Besides this, allow me, rather quickly, to briefly note the ecclesiastical statistics of this Country, since one could not help but be struck by the growth of your particular Churches, of which the Lord has placed you in charge.  In 1949, the Catholic population of Korea was calculated to be about 1.1% with just 81 priests and 46 parishes; immediately after the Second Vatican Council, it was at 2.5%. Fifty years after this, Catholics number 10.3%, with more than 4,600 priests and more than 10,000 men and women religious. It can also be said that “the unity of faith… having in its power to assimilate everything that it meets in the various settings in which it becomes present and in the diverse cultures which it encounters, purifying all things and bringing them to their finest expression” (cf. Pope Francis, Encyclical Letter Lumen Fidei, 2013, n. 48), has found here in Korea almost an inherent dimension for its growth, benefitting from so many values already present, as well as bringing them to a higher fulfillment and perfection.  I am thinking of the relationships between families, relationships between the generations, of the social relationships that in Catholic doctrine have as leaven the communion in all of the theological and anthropological richness of its significance, and of the supernatural dimension regarding life, marriage, and death, not to mention the typically more ecclesial virtues, such as poverty, obedience, chastity and charity.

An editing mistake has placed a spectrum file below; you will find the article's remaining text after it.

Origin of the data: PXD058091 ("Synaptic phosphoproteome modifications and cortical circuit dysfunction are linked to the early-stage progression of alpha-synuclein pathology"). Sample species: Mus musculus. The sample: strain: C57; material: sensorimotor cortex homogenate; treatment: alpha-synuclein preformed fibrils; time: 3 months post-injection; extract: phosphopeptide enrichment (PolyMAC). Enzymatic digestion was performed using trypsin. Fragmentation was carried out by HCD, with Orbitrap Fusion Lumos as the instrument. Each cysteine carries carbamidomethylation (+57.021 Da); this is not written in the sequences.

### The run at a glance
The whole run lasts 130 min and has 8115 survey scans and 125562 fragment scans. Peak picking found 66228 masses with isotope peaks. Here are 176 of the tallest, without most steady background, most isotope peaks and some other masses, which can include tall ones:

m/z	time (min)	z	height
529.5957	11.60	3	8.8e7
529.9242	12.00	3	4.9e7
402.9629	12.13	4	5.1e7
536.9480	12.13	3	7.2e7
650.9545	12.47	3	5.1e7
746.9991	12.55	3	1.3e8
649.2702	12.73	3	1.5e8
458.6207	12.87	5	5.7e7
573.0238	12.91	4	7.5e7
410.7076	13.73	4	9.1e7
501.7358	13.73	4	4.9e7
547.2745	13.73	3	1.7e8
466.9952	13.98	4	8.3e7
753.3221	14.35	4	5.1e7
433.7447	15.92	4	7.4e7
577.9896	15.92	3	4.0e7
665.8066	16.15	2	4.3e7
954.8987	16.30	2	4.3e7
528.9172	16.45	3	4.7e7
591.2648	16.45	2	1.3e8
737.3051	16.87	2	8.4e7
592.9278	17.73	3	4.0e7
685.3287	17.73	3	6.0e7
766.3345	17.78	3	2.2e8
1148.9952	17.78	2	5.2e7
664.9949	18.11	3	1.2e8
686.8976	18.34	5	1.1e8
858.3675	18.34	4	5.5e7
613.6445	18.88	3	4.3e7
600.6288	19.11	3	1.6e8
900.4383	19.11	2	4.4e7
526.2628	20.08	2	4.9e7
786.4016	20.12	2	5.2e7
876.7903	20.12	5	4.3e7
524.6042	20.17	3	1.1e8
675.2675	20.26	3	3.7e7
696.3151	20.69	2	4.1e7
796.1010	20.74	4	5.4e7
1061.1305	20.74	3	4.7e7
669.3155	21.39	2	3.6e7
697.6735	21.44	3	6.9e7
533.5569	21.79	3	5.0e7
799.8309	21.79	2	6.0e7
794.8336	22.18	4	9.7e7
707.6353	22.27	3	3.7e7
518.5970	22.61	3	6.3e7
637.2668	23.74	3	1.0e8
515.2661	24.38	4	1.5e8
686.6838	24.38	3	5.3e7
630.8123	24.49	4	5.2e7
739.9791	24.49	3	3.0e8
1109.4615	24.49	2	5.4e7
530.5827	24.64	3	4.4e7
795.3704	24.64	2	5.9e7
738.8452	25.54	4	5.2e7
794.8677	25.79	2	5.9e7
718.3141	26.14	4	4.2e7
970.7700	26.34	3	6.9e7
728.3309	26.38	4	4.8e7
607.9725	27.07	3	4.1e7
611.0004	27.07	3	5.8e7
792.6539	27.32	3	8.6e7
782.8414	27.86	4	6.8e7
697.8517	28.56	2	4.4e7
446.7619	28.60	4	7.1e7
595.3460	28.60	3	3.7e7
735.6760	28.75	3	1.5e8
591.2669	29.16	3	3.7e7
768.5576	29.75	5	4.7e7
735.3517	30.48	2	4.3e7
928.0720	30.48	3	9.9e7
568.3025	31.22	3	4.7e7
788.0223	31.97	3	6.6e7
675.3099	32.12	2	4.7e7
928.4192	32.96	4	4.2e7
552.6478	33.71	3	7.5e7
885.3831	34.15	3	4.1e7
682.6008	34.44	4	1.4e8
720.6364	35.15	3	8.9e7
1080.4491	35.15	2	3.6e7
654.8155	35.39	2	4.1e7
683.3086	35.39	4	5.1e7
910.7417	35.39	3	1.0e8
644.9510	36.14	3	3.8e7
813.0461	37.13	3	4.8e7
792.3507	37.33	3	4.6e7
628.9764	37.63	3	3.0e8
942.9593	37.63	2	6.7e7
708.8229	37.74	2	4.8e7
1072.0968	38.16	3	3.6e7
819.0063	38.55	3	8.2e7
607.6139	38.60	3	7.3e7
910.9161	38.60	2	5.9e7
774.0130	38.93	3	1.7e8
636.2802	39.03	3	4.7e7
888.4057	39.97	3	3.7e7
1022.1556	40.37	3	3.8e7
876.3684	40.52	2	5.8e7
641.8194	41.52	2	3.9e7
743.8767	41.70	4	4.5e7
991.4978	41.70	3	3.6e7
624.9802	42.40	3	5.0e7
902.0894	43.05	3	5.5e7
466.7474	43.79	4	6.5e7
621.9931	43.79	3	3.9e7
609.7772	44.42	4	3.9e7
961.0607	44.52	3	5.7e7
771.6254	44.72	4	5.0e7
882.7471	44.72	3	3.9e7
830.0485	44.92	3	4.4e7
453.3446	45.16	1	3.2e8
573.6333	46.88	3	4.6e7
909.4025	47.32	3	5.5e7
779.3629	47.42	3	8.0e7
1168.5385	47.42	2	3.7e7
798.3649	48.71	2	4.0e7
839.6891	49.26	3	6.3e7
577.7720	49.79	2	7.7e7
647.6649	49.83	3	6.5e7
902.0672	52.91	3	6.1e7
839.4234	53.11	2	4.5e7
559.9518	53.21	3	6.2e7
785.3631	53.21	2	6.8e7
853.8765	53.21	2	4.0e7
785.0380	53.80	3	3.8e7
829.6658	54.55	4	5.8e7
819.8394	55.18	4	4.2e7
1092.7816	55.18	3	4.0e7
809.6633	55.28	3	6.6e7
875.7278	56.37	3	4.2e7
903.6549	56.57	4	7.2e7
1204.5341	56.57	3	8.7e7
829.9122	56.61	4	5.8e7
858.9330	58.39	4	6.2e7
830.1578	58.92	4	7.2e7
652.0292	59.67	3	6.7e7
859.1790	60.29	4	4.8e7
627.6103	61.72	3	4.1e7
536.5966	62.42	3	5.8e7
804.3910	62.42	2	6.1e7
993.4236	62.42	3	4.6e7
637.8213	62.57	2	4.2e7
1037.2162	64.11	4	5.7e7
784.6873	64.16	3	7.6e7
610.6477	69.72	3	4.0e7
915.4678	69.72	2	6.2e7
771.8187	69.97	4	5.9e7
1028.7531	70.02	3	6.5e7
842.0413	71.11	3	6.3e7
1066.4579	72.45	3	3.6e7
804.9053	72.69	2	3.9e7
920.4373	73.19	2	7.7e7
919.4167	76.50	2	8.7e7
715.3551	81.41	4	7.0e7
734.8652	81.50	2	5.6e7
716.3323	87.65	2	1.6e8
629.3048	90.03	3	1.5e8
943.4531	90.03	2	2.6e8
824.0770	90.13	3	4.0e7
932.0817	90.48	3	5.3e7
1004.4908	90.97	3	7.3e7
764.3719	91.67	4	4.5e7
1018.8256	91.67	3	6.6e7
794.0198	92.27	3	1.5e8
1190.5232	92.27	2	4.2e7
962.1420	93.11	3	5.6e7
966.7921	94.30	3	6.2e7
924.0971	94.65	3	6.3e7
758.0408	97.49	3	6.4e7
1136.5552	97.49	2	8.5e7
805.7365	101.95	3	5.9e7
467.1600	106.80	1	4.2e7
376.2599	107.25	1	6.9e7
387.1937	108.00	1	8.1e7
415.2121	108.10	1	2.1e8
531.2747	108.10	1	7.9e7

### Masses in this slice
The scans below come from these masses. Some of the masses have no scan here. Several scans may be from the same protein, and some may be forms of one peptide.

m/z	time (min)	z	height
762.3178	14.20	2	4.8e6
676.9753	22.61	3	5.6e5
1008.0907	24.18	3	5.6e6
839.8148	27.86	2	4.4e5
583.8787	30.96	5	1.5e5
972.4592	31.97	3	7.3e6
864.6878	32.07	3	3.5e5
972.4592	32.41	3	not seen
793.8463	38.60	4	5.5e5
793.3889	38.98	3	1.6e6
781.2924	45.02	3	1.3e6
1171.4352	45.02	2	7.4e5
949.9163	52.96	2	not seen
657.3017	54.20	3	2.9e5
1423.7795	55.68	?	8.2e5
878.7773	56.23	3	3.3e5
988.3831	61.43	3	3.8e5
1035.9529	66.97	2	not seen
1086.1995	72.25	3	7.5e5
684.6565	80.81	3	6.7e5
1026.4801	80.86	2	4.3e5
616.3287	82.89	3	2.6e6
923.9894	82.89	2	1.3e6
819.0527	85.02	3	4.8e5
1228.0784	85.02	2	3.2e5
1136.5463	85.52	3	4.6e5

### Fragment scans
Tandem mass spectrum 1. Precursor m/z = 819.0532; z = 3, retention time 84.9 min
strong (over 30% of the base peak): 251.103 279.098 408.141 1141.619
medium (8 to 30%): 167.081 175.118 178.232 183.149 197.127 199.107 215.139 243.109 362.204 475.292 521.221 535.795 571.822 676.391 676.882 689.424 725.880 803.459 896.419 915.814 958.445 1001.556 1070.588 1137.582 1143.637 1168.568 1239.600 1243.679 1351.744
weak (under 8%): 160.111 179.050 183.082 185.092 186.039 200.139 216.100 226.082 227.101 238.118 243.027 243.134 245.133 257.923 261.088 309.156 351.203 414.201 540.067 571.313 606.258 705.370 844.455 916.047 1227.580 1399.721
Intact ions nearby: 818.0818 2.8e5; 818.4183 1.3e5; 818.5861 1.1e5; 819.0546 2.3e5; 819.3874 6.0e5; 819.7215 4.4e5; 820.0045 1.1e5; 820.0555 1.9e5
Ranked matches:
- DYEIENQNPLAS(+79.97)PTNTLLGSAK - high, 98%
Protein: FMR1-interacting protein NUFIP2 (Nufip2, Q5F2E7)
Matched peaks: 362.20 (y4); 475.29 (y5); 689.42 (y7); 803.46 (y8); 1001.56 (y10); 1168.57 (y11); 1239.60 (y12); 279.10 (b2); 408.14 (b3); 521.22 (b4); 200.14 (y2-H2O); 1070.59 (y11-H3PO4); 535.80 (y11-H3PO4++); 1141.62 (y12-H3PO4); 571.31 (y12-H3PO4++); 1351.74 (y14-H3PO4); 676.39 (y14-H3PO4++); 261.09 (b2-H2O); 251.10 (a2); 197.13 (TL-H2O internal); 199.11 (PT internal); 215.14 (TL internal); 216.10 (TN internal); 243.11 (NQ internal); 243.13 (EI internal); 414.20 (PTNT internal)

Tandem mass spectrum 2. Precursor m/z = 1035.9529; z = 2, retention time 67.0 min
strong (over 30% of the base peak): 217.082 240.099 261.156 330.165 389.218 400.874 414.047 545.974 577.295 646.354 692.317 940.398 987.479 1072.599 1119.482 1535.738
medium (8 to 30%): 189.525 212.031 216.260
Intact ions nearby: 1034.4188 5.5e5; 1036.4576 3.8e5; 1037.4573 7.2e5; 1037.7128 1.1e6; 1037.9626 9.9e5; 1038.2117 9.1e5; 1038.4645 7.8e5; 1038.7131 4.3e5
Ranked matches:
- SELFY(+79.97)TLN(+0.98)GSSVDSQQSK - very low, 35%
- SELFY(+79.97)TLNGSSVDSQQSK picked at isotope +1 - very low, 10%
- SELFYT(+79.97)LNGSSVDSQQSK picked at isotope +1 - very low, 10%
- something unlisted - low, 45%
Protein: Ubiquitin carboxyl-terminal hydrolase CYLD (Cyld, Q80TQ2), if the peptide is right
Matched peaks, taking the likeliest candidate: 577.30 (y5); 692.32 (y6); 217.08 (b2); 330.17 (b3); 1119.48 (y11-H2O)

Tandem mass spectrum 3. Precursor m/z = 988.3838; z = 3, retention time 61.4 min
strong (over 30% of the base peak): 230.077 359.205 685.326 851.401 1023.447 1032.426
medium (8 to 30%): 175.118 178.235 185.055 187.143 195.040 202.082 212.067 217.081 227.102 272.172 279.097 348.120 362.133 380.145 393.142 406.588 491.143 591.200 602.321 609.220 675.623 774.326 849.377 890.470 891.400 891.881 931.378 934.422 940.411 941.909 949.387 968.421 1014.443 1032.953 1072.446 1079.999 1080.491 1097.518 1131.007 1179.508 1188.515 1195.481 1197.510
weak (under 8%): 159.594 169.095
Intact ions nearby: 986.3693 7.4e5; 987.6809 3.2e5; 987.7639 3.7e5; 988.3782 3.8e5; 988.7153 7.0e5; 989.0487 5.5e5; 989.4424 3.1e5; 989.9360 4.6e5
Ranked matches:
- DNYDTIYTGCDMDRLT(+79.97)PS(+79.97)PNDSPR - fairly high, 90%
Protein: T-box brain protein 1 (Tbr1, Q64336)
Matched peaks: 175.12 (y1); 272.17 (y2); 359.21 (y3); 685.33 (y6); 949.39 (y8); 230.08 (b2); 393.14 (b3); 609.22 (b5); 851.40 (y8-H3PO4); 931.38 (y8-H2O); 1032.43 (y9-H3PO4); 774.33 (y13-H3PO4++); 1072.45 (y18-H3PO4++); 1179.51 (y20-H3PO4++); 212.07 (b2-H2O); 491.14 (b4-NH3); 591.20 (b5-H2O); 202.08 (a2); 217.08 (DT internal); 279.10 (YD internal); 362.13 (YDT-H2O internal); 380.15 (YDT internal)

“The light of faith” – furthermore – “is concretely placed at the service of justice, law and peace”, appreciating “the richness of human relations, their ability to endure, to be trustworthy, to enrich our life together. Faith does not draw us away from the world or prove irrelevant to the concrete concerns of the men and women of our time” (Lumen Fidei, n. 51).  With reference to these words, I wish to underline the role that you, my dear Bishops, have in this society that is Korea, a Land of high economic, social, and cultural development and in a phase of great transformation.  I think of the questions regarding workers, civil liberties, a clearly taken position in defense of human life in all of its stages, the welcoming and care of migrants, special sensitivity toward refugees in providing centers for their pastoral and personal humanitarian needs, generous help for the poor, and the great responsibility of educating the young offered in so many elementary and high schools that depend on the ecclesiastical authorities.  In saying all of this, it occurs to me how much we normally must do in caring for our health.  The doctors advise as to what to do each time one goes in for a check-up; the same is true if we might know more profoundly and completely the state of our own health.  And this is what you already do whenever, as an Episcopal Conference, you review the life of your Church and take the proper measures that integrate the pastoral action which, by divine law, each Bishop exercises in his particular Church. Here in this moment, if you will permit me, I would like to touch upon a few of the more significant aspects concerning the pastoral life we have together.